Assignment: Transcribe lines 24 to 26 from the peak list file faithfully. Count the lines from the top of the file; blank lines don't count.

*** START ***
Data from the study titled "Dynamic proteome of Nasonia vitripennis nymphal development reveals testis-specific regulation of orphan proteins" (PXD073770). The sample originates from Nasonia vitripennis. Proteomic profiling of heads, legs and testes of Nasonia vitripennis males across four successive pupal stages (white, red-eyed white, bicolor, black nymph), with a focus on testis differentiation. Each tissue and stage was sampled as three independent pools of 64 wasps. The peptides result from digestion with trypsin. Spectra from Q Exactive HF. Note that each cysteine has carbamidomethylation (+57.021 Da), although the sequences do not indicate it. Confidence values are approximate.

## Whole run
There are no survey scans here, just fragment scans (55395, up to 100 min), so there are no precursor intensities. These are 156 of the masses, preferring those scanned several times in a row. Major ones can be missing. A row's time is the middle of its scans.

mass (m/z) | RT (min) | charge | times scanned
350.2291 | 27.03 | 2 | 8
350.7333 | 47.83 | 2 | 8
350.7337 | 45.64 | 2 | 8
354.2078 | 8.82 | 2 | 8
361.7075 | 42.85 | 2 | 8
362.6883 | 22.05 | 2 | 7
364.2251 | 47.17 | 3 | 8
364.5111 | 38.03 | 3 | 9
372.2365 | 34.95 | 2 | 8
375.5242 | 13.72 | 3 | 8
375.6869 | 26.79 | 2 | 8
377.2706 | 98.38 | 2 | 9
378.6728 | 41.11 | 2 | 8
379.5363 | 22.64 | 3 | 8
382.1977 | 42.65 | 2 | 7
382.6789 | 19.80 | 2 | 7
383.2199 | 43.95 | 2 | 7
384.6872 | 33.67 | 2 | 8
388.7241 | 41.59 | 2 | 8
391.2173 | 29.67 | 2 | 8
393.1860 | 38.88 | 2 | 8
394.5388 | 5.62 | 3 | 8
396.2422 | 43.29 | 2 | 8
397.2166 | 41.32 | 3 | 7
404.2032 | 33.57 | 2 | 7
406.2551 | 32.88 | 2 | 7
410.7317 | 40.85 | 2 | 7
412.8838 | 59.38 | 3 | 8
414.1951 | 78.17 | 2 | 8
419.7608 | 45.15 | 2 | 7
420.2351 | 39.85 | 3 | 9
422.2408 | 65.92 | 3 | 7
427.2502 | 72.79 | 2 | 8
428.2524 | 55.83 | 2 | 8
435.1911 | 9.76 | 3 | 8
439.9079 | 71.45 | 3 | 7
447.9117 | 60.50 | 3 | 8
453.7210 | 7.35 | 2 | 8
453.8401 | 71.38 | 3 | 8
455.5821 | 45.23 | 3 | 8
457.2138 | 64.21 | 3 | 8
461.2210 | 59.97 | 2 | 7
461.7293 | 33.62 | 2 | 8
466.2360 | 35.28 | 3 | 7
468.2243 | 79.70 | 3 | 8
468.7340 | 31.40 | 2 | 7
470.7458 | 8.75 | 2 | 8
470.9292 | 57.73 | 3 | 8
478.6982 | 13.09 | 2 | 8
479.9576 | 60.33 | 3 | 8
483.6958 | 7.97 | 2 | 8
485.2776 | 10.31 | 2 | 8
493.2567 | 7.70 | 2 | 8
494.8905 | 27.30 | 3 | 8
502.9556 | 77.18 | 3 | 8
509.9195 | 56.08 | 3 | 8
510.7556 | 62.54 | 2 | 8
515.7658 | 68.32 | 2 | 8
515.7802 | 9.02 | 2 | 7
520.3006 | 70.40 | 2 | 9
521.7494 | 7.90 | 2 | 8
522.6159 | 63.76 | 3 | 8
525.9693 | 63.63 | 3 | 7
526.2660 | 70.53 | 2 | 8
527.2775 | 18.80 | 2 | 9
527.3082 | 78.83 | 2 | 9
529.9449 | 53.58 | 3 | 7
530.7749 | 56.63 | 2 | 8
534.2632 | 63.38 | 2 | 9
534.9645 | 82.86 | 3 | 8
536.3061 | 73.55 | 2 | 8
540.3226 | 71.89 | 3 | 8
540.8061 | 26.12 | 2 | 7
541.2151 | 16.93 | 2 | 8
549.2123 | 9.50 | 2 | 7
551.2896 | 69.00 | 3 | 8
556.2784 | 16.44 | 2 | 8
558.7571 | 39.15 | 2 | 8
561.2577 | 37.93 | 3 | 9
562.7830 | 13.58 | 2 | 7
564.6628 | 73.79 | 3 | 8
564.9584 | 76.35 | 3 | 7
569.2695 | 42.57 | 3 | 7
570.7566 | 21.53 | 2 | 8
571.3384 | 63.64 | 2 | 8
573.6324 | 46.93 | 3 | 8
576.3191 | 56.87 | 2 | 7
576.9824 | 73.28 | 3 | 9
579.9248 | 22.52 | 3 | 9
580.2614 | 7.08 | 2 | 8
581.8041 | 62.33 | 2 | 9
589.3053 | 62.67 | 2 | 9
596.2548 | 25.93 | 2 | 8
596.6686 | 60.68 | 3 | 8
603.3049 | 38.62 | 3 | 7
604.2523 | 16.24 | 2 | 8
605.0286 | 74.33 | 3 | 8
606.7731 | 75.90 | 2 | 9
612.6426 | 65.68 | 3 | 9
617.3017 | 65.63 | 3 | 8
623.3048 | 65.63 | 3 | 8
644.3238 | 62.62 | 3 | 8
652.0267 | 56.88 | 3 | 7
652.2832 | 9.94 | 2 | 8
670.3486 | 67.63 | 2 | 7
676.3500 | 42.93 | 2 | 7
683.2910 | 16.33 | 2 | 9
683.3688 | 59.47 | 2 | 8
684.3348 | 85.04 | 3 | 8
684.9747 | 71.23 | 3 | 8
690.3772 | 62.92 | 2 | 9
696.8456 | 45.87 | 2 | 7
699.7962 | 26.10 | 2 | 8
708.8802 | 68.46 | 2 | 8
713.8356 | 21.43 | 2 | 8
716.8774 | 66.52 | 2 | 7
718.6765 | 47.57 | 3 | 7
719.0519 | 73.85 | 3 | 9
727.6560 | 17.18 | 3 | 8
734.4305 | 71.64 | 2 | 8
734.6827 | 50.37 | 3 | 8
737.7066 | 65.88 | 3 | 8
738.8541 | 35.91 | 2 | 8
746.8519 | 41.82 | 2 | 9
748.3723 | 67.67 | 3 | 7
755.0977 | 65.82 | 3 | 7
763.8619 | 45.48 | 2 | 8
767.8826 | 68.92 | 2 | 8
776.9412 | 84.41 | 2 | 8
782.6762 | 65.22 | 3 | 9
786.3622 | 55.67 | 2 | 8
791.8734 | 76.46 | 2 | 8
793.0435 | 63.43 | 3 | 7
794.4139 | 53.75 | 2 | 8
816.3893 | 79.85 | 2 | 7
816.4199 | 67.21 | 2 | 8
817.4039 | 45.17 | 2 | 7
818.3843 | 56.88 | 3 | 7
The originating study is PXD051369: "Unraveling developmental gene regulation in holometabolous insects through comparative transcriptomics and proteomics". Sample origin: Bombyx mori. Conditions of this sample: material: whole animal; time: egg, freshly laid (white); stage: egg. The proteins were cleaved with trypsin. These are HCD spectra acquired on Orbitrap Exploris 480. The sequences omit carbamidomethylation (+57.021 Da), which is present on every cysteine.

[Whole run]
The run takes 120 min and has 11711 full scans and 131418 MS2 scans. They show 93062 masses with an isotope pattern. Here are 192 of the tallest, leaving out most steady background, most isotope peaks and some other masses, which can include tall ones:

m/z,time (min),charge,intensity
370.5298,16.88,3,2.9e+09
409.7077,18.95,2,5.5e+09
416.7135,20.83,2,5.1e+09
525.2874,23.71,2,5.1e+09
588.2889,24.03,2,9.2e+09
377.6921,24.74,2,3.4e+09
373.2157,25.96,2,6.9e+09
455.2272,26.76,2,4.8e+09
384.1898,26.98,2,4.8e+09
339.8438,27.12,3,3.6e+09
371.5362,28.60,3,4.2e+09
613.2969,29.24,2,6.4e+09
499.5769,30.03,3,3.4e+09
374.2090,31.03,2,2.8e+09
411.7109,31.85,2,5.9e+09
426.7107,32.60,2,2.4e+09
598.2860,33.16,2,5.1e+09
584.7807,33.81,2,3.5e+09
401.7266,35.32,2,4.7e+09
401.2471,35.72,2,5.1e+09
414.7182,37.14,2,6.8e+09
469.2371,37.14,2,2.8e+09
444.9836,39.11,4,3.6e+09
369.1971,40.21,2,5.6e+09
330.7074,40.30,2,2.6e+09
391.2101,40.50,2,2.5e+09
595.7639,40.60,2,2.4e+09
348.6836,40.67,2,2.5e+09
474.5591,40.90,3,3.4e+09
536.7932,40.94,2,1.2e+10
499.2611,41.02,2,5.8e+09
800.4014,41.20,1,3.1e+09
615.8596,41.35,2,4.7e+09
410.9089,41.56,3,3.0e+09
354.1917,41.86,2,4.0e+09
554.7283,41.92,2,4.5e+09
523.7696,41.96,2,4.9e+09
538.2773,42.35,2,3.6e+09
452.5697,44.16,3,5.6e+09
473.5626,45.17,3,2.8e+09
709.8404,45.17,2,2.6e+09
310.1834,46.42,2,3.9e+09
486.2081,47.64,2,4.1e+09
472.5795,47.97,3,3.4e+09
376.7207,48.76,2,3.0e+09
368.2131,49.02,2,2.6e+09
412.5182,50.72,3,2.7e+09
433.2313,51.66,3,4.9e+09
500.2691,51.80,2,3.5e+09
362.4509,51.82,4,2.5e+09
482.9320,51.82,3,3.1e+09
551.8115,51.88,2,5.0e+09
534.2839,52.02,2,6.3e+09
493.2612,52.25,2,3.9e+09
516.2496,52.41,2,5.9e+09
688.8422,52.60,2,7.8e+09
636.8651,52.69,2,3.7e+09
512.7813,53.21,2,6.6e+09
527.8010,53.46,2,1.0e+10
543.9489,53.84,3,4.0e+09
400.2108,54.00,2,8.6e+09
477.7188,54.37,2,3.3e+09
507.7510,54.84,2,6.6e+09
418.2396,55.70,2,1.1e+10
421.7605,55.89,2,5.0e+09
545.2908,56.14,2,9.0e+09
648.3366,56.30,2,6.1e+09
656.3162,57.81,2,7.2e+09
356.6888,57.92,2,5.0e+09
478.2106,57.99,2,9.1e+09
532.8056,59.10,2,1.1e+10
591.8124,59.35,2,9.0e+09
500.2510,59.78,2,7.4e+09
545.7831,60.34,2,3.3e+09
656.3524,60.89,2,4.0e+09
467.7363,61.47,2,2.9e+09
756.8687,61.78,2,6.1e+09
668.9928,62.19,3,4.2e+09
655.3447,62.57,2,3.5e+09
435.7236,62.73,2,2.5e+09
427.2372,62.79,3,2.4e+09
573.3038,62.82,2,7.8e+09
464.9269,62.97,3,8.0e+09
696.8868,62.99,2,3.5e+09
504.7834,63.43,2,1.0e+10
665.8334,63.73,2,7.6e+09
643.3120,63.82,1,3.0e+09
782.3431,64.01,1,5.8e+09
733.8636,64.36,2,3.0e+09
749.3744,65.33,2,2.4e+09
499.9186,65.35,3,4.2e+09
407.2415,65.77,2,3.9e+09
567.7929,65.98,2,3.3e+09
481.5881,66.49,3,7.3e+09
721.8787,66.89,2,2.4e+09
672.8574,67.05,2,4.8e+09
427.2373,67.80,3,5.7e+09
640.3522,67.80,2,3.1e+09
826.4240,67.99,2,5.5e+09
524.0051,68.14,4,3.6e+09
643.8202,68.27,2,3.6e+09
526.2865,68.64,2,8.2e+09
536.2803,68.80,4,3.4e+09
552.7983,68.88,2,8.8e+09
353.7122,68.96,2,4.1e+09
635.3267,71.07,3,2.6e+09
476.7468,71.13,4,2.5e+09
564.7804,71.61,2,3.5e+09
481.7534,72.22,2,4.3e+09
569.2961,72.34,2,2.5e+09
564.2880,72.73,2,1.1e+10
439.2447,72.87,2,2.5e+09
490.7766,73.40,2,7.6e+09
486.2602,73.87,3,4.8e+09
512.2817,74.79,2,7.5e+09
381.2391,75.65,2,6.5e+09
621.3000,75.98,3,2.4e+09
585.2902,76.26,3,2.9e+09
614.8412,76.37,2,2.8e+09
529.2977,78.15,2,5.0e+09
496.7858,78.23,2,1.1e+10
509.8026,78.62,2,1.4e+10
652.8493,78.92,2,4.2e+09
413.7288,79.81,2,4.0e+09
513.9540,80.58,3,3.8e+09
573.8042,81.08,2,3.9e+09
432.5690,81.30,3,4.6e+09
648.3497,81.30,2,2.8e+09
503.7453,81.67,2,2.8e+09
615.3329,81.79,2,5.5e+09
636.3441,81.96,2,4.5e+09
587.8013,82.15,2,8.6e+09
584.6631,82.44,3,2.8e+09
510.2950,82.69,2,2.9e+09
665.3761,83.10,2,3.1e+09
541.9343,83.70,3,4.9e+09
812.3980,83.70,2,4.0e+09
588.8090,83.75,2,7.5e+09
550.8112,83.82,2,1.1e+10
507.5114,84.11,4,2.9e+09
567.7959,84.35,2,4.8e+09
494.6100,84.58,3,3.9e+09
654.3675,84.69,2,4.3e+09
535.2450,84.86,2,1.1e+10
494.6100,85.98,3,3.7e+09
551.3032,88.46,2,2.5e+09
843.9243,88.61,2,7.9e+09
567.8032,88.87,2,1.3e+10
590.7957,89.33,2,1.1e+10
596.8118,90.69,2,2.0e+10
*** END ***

391.2173 | 29.67 | 2 | 8
393.1860 | 38.88 | 2 | 8
394.5388 | 5.62 | 3 | 8